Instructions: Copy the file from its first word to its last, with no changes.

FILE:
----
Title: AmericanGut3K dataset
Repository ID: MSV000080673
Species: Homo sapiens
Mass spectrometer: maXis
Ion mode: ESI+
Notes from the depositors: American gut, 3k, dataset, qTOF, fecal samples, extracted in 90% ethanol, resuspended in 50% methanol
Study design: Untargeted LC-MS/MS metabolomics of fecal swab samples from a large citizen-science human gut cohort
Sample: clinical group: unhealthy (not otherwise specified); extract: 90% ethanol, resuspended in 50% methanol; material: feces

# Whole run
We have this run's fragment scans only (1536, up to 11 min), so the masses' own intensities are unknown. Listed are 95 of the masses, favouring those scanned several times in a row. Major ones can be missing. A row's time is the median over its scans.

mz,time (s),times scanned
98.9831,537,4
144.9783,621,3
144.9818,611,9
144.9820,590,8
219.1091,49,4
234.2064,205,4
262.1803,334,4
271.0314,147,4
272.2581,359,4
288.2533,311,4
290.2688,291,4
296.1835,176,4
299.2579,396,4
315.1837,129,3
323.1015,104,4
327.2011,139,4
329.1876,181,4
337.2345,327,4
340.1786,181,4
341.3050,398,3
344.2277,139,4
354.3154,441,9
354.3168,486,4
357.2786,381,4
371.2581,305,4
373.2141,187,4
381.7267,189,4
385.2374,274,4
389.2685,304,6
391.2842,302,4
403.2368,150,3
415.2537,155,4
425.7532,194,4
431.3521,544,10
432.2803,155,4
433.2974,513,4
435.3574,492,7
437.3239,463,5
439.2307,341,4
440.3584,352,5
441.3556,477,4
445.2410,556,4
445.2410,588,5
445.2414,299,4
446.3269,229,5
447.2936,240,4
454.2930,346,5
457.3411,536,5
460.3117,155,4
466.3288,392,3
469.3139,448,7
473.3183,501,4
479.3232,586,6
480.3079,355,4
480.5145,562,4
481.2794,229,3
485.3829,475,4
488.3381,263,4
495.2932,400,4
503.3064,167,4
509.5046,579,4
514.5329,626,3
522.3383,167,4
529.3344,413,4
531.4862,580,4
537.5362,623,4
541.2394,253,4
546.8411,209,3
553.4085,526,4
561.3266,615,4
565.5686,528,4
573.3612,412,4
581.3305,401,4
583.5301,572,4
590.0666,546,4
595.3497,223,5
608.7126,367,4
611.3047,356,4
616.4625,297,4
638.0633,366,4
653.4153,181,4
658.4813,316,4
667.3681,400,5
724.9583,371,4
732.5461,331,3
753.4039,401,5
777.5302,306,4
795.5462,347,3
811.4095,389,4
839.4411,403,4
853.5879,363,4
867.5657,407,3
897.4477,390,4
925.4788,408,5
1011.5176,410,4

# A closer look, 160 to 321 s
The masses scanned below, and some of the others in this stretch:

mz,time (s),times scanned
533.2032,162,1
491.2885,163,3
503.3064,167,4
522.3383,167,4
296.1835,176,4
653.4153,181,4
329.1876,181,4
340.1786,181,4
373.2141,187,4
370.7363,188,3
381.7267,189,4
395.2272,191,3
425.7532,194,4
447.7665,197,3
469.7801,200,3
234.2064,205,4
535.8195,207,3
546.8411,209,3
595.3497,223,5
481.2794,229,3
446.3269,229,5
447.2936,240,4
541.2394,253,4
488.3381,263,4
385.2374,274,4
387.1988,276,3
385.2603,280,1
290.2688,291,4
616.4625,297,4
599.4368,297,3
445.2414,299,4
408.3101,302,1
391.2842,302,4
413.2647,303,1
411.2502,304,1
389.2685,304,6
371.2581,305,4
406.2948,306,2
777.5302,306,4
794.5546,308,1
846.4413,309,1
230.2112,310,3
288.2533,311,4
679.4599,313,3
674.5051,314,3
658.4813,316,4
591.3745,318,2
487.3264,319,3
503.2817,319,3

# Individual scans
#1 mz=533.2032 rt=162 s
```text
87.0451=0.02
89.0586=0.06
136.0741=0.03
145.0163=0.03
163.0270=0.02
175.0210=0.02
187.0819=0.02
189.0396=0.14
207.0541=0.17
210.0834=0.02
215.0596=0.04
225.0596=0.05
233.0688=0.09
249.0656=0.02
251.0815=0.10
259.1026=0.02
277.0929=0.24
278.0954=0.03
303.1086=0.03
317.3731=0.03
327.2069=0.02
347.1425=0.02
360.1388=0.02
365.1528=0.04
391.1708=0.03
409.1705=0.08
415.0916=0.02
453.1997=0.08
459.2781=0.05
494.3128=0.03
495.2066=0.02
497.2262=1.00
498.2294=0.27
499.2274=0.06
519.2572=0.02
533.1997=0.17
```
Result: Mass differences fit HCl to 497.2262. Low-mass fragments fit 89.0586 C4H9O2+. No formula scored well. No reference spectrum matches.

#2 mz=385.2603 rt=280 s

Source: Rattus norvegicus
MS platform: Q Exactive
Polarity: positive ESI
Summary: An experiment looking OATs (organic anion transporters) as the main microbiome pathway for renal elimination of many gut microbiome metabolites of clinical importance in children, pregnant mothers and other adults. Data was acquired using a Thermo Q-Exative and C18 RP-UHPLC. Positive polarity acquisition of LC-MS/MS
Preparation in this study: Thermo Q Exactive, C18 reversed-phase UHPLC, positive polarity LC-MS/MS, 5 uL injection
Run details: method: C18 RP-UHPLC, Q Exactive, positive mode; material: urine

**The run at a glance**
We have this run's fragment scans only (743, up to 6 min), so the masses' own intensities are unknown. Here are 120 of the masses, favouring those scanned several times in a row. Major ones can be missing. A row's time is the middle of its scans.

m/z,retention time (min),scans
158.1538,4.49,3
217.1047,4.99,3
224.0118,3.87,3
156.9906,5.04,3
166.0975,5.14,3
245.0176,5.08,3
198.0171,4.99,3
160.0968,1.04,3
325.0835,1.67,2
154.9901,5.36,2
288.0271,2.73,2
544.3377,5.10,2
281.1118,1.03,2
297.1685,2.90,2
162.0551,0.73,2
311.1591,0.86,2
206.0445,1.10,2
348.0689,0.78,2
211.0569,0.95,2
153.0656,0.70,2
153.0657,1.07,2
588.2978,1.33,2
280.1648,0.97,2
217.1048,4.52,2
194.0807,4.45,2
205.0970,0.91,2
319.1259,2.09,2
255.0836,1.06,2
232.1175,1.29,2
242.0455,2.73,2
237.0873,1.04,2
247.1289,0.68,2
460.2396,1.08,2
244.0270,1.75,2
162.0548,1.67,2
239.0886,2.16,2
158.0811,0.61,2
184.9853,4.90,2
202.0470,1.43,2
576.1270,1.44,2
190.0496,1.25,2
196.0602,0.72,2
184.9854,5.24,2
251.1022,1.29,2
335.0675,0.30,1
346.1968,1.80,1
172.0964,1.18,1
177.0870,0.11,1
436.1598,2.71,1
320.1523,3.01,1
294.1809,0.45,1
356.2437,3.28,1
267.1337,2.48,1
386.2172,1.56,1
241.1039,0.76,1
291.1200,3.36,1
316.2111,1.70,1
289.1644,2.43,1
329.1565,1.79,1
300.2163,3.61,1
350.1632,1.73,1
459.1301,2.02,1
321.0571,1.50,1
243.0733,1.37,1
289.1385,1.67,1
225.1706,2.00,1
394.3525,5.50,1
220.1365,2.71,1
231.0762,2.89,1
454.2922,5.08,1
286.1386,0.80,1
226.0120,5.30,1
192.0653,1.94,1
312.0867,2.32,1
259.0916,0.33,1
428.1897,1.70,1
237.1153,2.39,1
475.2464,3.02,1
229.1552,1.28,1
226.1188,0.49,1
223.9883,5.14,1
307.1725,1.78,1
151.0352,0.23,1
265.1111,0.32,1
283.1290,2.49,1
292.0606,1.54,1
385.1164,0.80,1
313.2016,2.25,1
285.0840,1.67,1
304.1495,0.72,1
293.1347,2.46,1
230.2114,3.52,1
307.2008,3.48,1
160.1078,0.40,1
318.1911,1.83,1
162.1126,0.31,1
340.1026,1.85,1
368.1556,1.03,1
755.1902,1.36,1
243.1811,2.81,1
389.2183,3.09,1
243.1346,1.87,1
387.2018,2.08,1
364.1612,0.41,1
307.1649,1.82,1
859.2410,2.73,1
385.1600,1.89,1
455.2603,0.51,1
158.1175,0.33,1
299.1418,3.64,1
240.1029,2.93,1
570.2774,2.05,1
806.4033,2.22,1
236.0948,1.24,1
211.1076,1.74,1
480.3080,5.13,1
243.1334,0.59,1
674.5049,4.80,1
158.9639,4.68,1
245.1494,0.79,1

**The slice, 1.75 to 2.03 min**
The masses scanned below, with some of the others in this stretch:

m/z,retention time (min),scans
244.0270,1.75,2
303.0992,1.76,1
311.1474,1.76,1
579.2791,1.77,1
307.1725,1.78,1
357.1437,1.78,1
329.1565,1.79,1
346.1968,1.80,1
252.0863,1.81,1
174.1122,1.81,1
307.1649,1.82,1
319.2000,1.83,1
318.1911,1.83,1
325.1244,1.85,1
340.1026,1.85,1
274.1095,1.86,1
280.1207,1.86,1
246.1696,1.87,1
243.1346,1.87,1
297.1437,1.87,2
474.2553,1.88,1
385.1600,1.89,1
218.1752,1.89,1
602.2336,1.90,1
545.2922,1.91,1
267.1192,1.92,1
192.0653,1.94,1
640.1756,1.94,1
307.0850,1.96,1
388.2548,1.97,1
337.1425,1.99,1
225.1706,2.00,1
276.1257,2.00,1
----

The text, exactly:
Title: AmericanGut3K dataset
Repository ID: MSV000080673
Species: Homo sapiens
Mass spectrometer: maXis
Ion mode: ESI+
Notes from the depositors: American gut, 3k, dataset, qTOF, fecal samples, extracted in 90% ethanol, resuspended in 50% methanol
Study design: Untargeted LC-MS/MS metabolomics of fecal swab samples from a large citizen-science human gut cohort
Sample: clinical group: unhealthy (not otherwise specified); extract: 90% ethanol, resuspended in 50% methanol; material: feces

# Whole run
We have this run's fragment scans only (1536, up to 11 min), so the masses' own intensities are unknown. Listed are 95 of the masses, favouring those scanned several times in a row. Major ones can be missing. A row's time is the median over its scans.

mz,time (s),times scanned
98.9831,537,4
144.9783,621,3
144.9818,611,9
144.9820,590,8
219.1091,49,4
234.2064,205,4
262.1803,334,4
271.0314,147,4
272.2581,359,4
288.2533,311,4
290.2688,291,4
296.1835,176,4
299.2579,396,4
315.1837,129,3
323.1015,104,4
327.2011,139,4
329.1876,181,4
337.2345,327,4
340.1786,181,4
341.3050,398,3
344.2277,139,4
354.3154,441,9
354.3168,486,4
357.2786,381,4
371.2581,305,4
373.2141,187,4
381.7267,189,4
385.2374,274,4
389.2685,304,6
391.2842,302,4
403.2368,150,3
415.2537,155,4
425.7532,194,4
431.3521,544,10
432.2803,155,4
433.2974,513,4
435.3574,492,7
437.3239,463,5
439.2307,341,4
440.3584,352,5
441.3556,477,4
445.2410,556,4
445.2410,588,5
445.2414,299,4
446.3269,229,5
447.2936,240,4
454.2930,346,5
457.3411,536,5
460.3117,155,4
466.3288,392,3
469.3139,448,7
473.3183,501,4
479.3232,586,6
480.3079,355,4
480.5145,562,4
481.2794,229,3
485.3829,475,4
488.3381,263,4
495.2932,400,4
503.3064,167,4
509.5046,579,4
514.5329,626,3
522.3383,167,4
529.3344,413,4
531.4862,580,4
537.5362,623,4
541.2394,253,4
546.8411,209,3
553.4085,526,4
561.3266,615,4
565.5686,528,4
573.3612,412,4
581.3305,401,4
583.5301,572,4
590.0666,546,4
595.3497,223,5
608.7126,367,4
611.3047,356,4
616.4625,297,4
638.0633,366,4
653.4153,181,4
658.4813,316,4
667.3681,400,5
724.9583,371,4
732.5461,331,3
753.4039,401,5
777.5302,306,4
795.5462,347,3
811.4095,389,4
839.4411,403,4
853.5879,363,4
867.5657,407,3
897.4477,390,4
925.4788,408,5
1011.5176,410,4

# A closer look, 160 to 321 s
The masses scanned below, and some of the others in this stretch:

mz,time (s),times scanned
533.2032,162,1
491.2885,163,3
503.3064,167,4
522.3383,167,4
296.1835,176,4
653.4153,181,4
329.1876,181,4
340.1786,181,4
373.2141,187,4
370.7363,188,3
381.7267,189,4
395.2272,191,3
425.7532,194,4
447.7665,197,3
469.7801,200,3
234.2064,205,4
535.8195,207,3
546.8411,209,3
595.3497,223,5
481.2794,229,3
446.3269,229,5
447.2936,240,4
541.2394,253,4
488.3381,263,4
385.2374,274,4
387.1988,276,3
385.2603,280,1
290.2688,291,4
616.4625,297,4
599.4368,297,3
445.2414,299,4
408.3101,302,1
391.2842,302,4
413.2647,303,1
411.2502,304,1
389.2685,304,6
371.2581,305,4
406.2948,306,2
777.5302,306,4
794.5546,308,1
846.4413,309,1
230.2112,310,3
288.2533,311,4
679.4599,313,3
674.5051,314,3
658.4813,316,4
591.3745,318,2
487.3264,319,3
503.2817,319,3

# Individual scans
#1 mz=533.2032 rt=162 s
```text
87.0451=0.02
89.0586=0.06
136.0741=0.03
145.0163=0.03
163.0270=0.02
175.0210=0.02
187.0819=0.02
189.0396=0.14
207.0541=0.17
210.0834=0.02
215.0596=0.04
225.0596=0.05
233.0688=0.09
249.0656=0.02
251.0815=0.10
259.1026=0.02
277.0929=0.24
278.0954=0.03
303.1086=0.03
317.3731=0.03
327.2069=0.02
347.1425=0.02
360.1388=0.02
365.1528=0.04
391.1708=0.03
409.1705=0.08
415.0916=0.02
453.1997=0.08
459.2781=0.05
494.3128=0.03
495.2066=0.02
497.2262=1.00
498.2294=0.27
499.2274=0.06
519.2572=0.02
533.1997=0.17
```
Result: Mass differences fit HCl to 497.2262. Low-mass fragments fit 89.0586 C4H9O2+. No formula scored well. No reference spectrum matches.

#2 mz=385.2603 rt=280 s

Source: Rattus norvegicus
MS platform: Q Exactive
Polarity: positive ESI
Summary: An experiment looking OATs (organic anion transporters) as the main microbiome pathway for renal elimination of many gut microbiome metabolites of clinical importance in children, pregnant mothers and other adults. Data was acquired using a Thermo Q-Exative and C18 RP-UHPLC. Positive polarity acquisition of LC-MS/MS
Preparation in this study: Thermo Q Exactive, C18 reversed-phase UHPLC, positive polarity LC-MS/MS, 5 uL injection
Run details: method: C18 RP-UHPLC, Q Exactive, positive mode; material: urine

**The run at a glance**
We have this run's fragment scans only (743, up to 6 min), so the masses' own intensities are unknown. Here are 120 of the masses, favouring those scanned several times in a row. Major ones can be missing. A row's time is the middle of its scans.

m/z,retention time (min),scans
158.1538,4.49,3
217.1047,4.99,3
224.0118,3.87,3
156.9906,5.04,3
166.0975,5.14,3
245.0176,5.08,3
198.0171,4.99,3
160.0968,1.04,3
325.0835,1.67,2
154.9901,5.36,2
288.0271,2.73,2
544.3377,5.10,2
281.1118,1.03,2
297.1685,2.90,2
162.0551,0.73,2
311.1591,0.86,2
206.0445,1.10,2
348.0689,0.78,2
211.0569,0.95,2
153.0656,0.70,2
153.0657,1.07,2
588.2978,1.33,2
280.1648,0.97,2
217.1048,4.52,2
194.0807,4.45,2
205.0970,0.91,2
319.1259,2.09,2
255.0836,1.06,2
232.1175,1.29,2
242.0455,2.73,2
237.0873,1.04,2
247.1289,0.68,2
460.2396,1.08,2
244.0270,1.75,2
162.0548,1.67,2
239.0886,2.16,2
158.0811,0.61,2
184.9853,4.90,2
202.0470,1.43,2
576.1270,1.44,2
190.0496,1.25,2
196.0602,0.72,2
184.9854,5.24,2
251.1022,1.29,2
335.0675,0.30,1
346.1968,1.80,1
172.0964,1.18,1
177.0870,0.11,1
436.1598,2.71,1
320.1523,3.01,1
294.1809,0.45,1
356.2437,3.28,1
267.1337,2.48,1
386.2172,1.56,1
241.1039,0.76,1
291.1200,3.36,1
316.2111,1.70,1
289.1644,2.43,1
329.1565,1.79,1
300.2163,3.61,1
350.1632,1.73,1
459.1301,2.02,1
321.0571,1.50,1
243.0733,1.37,1
289.1385,1.67,1
225.1706,2.00,1
394.3525,5.50,1
220.1365,2.71,1
231.0762,2.89,1
454.2922,5.08,1
286.1386,0.80,1
226.0120,5.30,1
192.0653,1.94,1
312.0867,2.32,1
259.0916,0.33,1
428.1897,1.70,1
237.1153,2.39,1
475.2464,3.02,1
229.1552,1.28,1
226.1188,0.49,1
223.9883,5.14,1
307.1725,1.78,1
151.0352,0.23,1
265.1111,0.32,1
283.1290,2.49,1
292.0606,1.54,1
385.1164,0.80,1
313.2016,2.25,1
285.0840,1.67,1
304.1495,0.72,1
293.1347,2.46,1
230.2114,3.52,1
307.2008,3.48,1
160.1078,0.40,1
318.1911,1.83,1
162.1126,0.31,1
340.1026,1.85,1
368.1556,1.03,1
755.1902,1.36,1
243.1811,2.81,1
389.2183,3.09,1
243.1346,1.87,1
387.2018,2.08,1
364.1612,0.41,1
307.1649,1.82,1
859.2410,2.73,1
385.1600,1.89,1
455.2603,0.51,1
158.1175,0.33,1
299.1418,3.64,1
240.1029,2.93,1
570.2774,2.05,1
806.4033,2.22,1
236.0948,1.24,1
211.1076,1.74,1
480.3080,5.13,1
243.1334,0.59,1
674.5049,4.80,1
158.9639,4.68,1
245.1494,0.79,1

**The slice, 1.75 to 2.03 min**
The masses scanned below, with some of the others in this stretch:

m/z,retention time (min),scans
244.0270,1.75,2
303.0992,1.76,1
311.1474,1.76,1
579.2791,1.77,1
307.1725,1.78,1
357.1437,1.78,1
329.1565,1.79,1
346.1968,1.80,1
252.0863,1.81,1
174.1122,1.81,1
307.1649,1.82,1
319.2000,1.83,1
318.1911,1.83,1
325.1244,1.85,1
340.1026,1.85,1
274.1095,1.86,1
280.1207,1.86,1
246.1696,1.87,1
243.1346,1.87,1
297.1437,1.87,2
474.2553,1.88,1
385.1600,1.89,1
218.1752,1.89,1
602.2336,1.90,1
545.2922,1.91,1
267.1192,1.92,1
192.0653,1.94,1
640.1756,1.94,1
307.0850,1.96,1
388.2548,1.97,1
337.1425,1.99,1
225.1706,2.00,1
276.1257,2.00,1